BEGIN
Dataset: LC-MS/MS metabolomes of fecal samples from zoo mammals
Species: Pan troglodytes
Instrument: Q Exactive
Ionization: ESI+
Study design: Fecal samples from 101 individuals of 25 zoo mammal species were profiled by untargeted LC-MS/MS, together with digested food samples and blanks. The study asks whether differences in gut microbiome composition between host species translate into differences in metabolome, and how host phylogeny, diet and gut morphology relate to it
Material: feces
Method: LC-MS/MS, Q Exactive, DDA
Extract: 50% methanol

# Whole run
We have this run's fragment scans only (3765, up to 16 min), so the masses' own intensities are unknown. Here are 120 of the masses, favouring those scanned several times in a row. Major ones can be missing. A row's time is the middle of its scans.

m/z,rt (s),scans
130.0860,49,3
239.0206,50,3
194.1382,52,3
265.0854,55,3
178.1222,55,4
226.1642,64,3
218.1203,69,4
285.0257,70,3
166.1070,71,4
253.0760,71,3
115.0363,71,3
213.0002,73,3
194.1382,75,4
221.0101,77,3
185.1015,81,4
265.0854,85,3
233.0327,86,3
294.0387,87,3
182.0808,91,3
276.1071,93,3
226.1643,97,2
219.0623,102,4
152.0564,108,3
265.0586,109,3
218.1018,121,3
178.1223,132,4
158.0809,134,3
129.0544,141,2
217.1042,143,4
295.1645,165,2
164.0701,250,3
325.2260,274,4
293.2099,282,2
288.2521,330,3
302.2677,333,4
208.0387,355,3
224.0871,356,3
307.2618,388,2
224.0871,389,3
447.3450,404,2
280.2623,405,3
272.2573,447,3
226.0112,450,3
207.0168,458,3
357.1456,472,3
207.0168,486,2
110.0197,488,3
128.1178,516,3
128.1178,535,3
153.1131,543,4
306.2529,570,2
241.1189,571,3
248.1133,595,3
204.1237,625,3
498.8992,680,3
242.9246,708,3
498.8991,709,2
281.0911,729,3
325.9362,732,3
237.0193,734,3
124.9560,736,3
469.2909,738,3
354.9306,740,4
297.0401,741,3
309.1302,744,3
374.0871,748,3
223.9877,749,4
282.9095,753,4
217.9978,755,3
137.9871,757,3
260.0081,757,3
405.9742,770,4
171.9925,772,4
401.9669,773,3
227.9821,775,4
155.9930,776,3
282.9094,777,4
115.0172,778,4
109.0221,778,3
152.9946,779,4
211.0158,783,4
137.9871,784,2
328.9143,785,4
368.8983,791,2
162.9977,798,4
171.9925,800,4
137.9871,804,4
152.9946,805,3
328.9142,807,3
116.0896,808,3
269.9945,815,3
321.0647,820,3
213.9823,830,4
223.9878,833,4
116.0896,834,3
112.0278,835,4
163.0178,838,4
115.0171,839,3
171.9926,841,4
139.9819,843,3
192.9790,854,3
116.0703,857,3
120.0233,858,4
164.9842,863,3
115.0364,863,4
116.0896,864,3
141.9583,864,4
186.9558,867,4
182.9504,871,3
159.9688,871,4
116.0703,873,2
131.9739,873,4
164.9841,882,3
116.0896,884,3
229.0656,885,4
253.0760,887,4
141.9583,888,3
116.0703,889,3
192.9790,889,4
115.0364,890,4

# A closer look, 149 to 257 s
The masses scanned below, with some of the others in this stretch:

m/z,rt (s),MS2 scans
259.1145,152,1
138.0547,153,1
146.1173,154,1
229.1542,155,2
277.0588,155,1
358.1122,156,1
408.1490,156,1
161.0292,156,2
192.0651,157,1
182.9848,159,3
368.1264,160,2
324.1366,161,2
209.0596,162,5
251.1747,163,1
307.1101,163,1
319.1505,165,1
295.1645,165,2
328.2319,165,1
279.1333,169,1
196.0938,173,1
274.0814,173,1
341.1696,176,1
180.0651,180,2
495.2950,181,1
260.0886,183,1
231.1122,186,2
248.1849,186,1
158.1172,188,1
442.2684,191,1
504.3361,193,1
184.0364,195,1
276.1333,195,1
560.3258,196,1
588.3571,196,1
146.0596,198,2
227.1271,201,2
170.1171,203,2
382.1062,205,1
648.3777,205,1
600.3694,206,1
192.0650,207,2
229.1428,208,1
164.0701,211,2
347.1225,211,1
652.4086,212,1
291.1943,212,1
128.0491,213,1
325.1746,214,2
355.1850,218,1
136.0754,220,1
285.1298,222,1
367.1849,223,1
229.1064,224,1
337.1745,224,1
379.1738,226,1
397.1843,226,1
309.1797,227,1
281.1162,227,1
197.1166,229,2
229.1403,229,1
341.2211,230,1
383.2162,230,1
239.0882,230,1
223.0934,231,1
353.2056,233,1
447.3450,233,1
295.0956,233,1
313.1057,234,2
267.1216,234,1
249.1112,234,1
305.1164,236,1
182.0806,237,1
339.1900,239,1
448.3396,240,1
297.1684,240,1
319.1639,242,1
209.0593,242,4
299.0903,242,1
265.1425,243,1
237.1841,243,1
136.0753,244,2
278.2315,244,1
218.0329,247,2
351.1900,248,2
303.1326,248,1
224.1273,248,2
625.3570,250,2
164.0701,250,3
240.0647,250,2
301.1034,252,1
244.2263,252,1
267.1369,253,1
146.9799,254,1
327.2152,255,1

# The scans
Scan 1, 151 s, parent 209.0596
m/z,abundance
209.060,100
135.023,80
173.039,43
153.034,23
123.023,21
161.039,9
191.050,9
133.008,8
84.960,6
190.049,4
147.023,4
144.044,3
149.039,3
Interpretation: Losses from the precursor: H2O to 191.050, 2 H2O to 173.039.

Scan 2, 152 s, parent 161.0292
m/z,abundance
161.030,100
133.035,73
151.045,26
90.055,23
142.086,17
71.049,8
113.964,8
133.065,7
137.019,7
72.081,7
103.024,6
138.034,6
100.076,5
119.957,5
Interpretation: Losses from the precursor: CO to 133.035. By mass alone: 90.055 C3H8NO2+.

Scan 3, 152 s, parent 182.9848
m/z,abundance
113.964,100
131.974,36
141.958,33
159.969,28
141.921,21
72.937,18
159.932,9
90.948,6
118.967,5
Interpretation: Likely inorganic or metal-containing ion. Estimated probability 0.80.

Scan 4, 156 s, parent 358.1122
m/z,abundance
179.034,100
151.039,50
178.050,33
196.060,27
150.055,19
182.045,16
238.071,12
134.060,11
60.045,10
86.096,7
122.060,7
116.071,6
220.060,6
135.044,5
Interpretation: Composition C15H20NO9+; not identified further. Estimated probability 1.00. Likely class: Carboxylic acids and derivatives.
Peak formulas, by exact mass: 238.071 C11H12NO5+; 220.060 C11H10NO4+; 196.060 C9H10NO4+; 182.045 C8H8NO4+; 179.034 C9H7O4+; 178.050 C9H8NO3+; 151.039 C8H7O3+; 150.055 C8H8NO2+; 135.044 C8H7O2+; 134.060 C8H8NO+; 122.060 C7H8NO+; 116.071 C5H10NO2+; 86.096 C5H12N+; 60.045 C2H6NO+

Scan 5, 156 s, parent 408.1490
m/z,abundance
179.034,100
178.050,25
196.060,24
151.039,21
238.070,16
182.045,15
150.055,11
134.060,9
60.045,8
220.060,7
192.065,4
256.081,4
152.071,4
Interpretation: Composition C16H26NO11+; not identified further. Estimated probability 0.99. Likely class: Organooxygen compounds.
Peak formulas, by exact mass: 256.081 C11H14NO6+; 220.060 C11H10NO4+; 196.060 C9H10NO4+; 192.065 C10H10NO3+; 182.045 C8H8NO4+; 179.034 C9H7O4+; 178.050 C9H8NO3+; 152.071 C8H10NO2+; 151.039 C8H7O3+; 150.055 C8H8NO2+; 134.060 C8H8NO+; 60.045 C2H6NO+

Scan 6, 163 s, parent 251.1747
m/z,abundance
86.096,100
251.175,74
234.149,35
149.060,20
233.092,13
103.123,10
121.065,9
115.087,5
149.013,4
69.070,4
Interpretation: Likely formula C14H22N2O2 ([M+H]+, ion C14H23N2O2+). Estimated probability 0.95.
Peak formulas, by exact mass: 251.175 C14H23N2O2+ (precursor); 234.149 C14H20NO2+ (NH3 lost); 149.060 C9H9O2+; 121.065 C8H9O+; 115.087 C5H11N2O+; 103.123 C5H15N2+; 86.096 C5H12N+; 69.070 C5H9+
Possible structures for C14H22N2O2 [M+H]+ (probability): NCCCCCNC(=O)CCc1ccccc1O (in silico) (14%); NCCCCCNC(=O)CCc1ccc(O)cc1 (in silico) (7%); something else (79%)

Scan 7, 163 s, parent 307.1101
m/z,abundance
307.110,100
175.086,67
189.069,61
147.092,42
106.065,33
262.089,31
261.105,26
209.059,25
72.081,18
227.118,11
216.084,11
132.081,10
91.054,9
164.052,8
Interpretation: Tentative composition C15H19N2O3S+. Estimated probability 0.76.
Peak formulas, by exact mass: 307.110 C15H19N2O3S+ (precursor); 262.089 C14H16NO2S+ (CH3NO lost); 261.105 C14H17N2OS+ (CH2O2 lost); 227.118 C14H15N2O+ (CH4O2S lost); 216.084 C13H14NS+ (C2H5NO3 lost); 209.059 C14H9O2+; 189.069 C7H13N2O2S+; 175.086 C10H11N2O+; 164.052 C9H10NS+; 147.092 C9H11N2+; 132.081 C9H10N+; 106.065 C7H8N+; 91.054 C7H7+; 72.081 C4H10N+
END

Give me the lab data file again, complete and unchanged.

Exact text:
Dataset: LC-MS/MS metabolomes of fecal samples from zoo mammals
Species: Pan troglodytes
Instrument: Q Exactive
Ionization: ESI+
Study design: Fecal samples from 101 individuals of 25 zoo mammal species were profiled by untargeted LC-MS/MS, together with digested food samples and blanks. The study asks whether differences in gut microbiome composition between host species translate into differences in metabolome, and how host phylogeny, diet and gut morphology relate to it
Material: feces
Method: LC-MS/MS, Q Exactive, DDA
Extract: 50% methanol

# Whole run
We have this run's fragment scans only (3765, up to 16 min), so the masses' own intensities are unknown. Here are 120 of the masses, favouring those scanned several times in a row. Major ones can be missing. A row's time is the middle of its scans.

m/z,rt (s),scans
130.0860,49,3
239.0206,50,3
194.1382,52,3
265.0854,55,3
178.1222,55,4
226.1642,64,3
218.1203,69,4
285.0257,70,3
166.1070,71,4
253.0760,71,3
115.0363,71,3
213.0002,73,3
194.1382,75,4
221.0101,77,3
185.1015,81,4
265.0854,85,3
233.0327,86,3
294.0387,87,3
182.0808,91,3
276.1071,93,3
226.1643,97,2
219.0623,102,4
152.0564,108,3
265.0586,109,3
218.1018,121,3
178.1223,132,4
158.0809,134,3
129.0544,141,2
217.1042,143,4
295.1645,165,2
164.0701,250,3
325.2260,274,4
293.2099,282,2
288.2521,330,3
302.2677,333,4
208.0387,355,3
224.0871,356,3
307.2618,388,2
224.0871,389,3
447.3450,404,2
280.2623,405,3
272.2573,447,3
226.0112,450,3
207.0168,458,3
357.1456,472,3
207.0168,486,2
110.0197,488,3
128.1178,516,3
128.1178,535,3
153.1131,543,4
306.2529,570,2
241.1189,571,3
248.1133,595,3
204.1237,625,3
498.8992,680,3
242.9246,708,3
498.8991,709,2
281.0911,729,3
325.9362,732,3
237.0193,734,3
124.9560,736,3
469.2909,738,3
354.9306,740,4
297.0401,741,3
309.1302,744,3
374.0871,748,3
223.9877,749,4
282.9095,753,4
217.9978,755,3
137.9871,757,3
260.0081,757,3
405.9742,770,4
171.9925,772,4
401.9669,773,3
227.9821,775,4
155.9930,776,3
282.9094,777,4
115.0172,778,4
109.0221,778,3
152.9946,779,4
211.0158,783,4
137.9871,784,2
328.9143,785,4
368.8983,791,2
162.9977,798,4
171.9925,800,4
137.9871,804,4
152.9946,805,3
328.9142,807,3
116.0896,808,3
269.9945,815,3
321.0647,820,3
213.9823,830,4
223.9878,833,4
116.0896,834,3
112.0278,835,4
163.0178,838,4
115.0171,839,3
171.9926,841,4
139.9819,843,3
192.9790,854,3
116.0703,857,3
120.0233,858,4
164.9842,863,3
115.0364,863,4
116.0896,864,3
141.9583,864,4
186.9558,867,4
182.9504,871,3
159.9688,871,4
116.0703,873,2
131.9739,873,4
164.9841,882,3
116.0896,884,3
229.0656,885,4
253.0760,887,4
141.9583,888,3
116.0703,889,3
192.9790,889,4
115.0364,890,4

# A closer look, 149 to 257 s
The masses scanned below, with some of the others in this stretch:

m/z,rt (s),MS2 scans
259.1145,152,1
138.0547,153,1
146.1173,154,1
229.1542,155,2
277.0588,155,1
358.1122,156,1
408.1490,156,1
161.0292,156,2
192.0651,157,1
182.9848,159,3
368.1264,160,2
324.1366,161,2
209.0596,162,5
251.1747,163,1
307.1101,163,1
319.1505,165,1
295.1645,165,2
328.2319,165,1
279.1333,169,1
196.0938,173,1
274.0814,173,1
341.1696,176,1
180.0651,180,2
495.2950,181,1
260.0886,183,1
231.1122,186,2
248.1849,186,1
158.1172,188,1
442.2684,191,1
504.3361,193,1
184.0364,195,1
276.1333,195,1
560.3258,196,1
588.3571,196,1
146.0596,198,2
227.1271,201,2
170.1171,203,2
382.1062,205,1
648.3777,205,1
600.3694,206,1
192.0650,207,2
229.1428,208,1
164.0701,211,2
347.1225,211,1
652.4086,212,1
291.1943,212,1
128.0491,213,1
325.1746,214,2
355.1850,218,1
136.0754,220,1
285.1298,222,1
367.1849,223,1
229.1064,224,1
337.1745,224,1
379.1738,226,1
397.1843,226,1
309.1797,227,1
281.1162,227,1
197.1166,229,2
229.1403,229,1
341.2211,230,1
383.2162,230,1
239.0882,230,1
223.0934,231,1
353.2056,233,1
447.3450,233,1
295.0956,233,1
313.1057,234,2
267.1216,234,1
249.1112,234,1
305.1164,236,1
182.0806,237,1
339.1900,239,1
448.3396,240,1
297.1684,240,1
319.1639,242,1
209.0593,242,4
299.0903,242,1
265.1425,243,1
237.1841,243,1
136.0753,244,2
278.2315,244,1
218.0329,247,2
351.1900,248,2
303.1326,248,1
224.1273,248,2
625.3570,250,2
164.0701,250,3
240.0647,250,2
301.1034,252,1
244.2263,252,1
267.1369,253,1
146.9799,254,1
327.2152,255,1

# The scans
Scan 1, 151 s, parent 209.0596
m/z,abundance
209.060,100
135.023,80
173.039,43
153.034,23
123.023,21
161.039,9
191.050,9
133.008,8
84.960,6
190.049,4
147.023,4
144.044,3
149.039,3
Interpretation: Losses from the precursor: H2O to 191.050, 2 H2O to 173.039.

Scan 2, 152 s, parent 161.0292
m/z,abundance
161.030,100
133.035,73
151.045,26
90.055,23
142.086,17
71.049,8
113.964,8
133.065,7
137.019,7
72.081,7
103.024,6
138.034,6
100.076,5
119.957,5
Interpretation: Losses from the precursor: CO to 133.035. By mass alone: 90.055 C3H8NO2+.

Scan 3, 152 s, parent 182.9848
m/z,abundance
113.964,100
131.974,36
141.958,33
159.969,28
141.921,21
72.937,18
159.932,9
90.948,6
118.967,5
Interpretation: Likely inorganic or metal-containing ion. Estimated probability 0.80.

Scan 4, 156 s, parent 358.1122
m/z,abundance
179.034,100
151.039,50
178.050,33
196.060,27
150.055,19
182.045,16
238.071,12
134.060,11
60.045,10
86.096,7
122.060,7
116.071,6
220.060,6
135.044,5
Interpretation: Composition C15H20NO9+; not identified further. Estimated probability 1.00. Likely class: Carboxylic acids and derivatives.
Peak formulas, by exact mass: 238.071 C11H12NO5+; 220.060 C11H10NO4+; 196.060 C9H10NO4+; 182.045 C8H8NO4+; 179.034 C9H7O4+; 178.050 C9H8NO3+; 151.039 C8H7O3+; 150.055 C8H8NO2+; 135.044 C8H7O2+; 134.060 C8H8NO+; 122.060 C7H8NO+; 116.071 C5H10NO2+; 86.096 C5H12N+; 60.045 C2H6NO+

Scan 5, 156 s, parent 408.1490
m/z,abundance
179.034,100
178.050,25
196.060,24
151.039,21
238.070,16
182.045,15
150.055,11
134.060,9
60.045,8
220.060,7
192.065,4
256.081,4
152.071,4
Interpretation: Composition C16H26NO11+; not identified further. Estimated probability 0.99. Likely class: Organooxygen compounds.
Peak formulas, by exact mass: 256.081 C11H14NO6+; 220.060 C11H10NO4+; 196.060 C9H10NO4+; 192.065 C10H10NO3+; 182.045 C8H8NO4+; 179.034 C9H7O4+; 178.050 C9H8NO3+; 152.071 C8H10NO2+; 151.039 C8H7O3+; 150.055 C8H8NO2+; 134.060 C8H8NO+; 60.045 C2H6NO+

Scan 6, 163 s, parent 251.1747
m/z,abundance
86.096,100
251.175,74
234.149,35
149.060,20
233.092,13
103.123,10
121.065,9
115.087,5
149.013,4
69.070,4
Interpretation: Likely formula C14H22N2O2 ([M+H]+, ion C14H23N2O2+). Estimated probability 0.95.
Peak formulas, by exact mass: 251.175 C14H23N2O2+ (precursor); 234.149 C14H20NO2+ (NH3 lost); 149.060 C9H9O2+; 121.065 C8H9O+; 115.087 C5H11N2O+; 103.123 C5H15N2+; 86.096 C5H12N+; 69.070 C5H9+
Possible structures for C14H22N2O2 [M+H]+ (probability): NCCCCCNC(=O)CCc1ccccc1O (in silico) (14%); NCCCCCNC(=O)CCc1ccc(O)cc1 (in silico) (7%); something else (79%)

Scan 7, 163 s, parent 307.1101
m/z,abundance
307.110,100
175.086,67
189.069,61
147.092,42
106.065,33
262.089,31
261.105,26
209.059,25
72.081,18
227.118,11
216.084,11
132.081,10
91.054,9
164.052,8
Interpretation: Tentative composition C15H19N2O3S+. Estimated probability 0.76.
Peak formulas, by exact mass: 307.110 C15H19N2O3S+ (precursor); 262.089 C14H16NO2S+ (CH3NO lost); 261.105 C14H17N2OS+ (CH2O2 lost); 227.118 C14H15N2O+ (CH4O2S lost); 216.084 C13H14NS+ (C2H5NO3 lost); 209.059 C14H9O2+; 189.069 C7H13N2O2S+; 175.086 C10H11N2O+; 164.052 C9H10NS+; 147.092 C9H11N2+; 132.081 C9H10N+; 106.065 C7H8N+; 91.054 C7H7+; 72.081 C4H10N+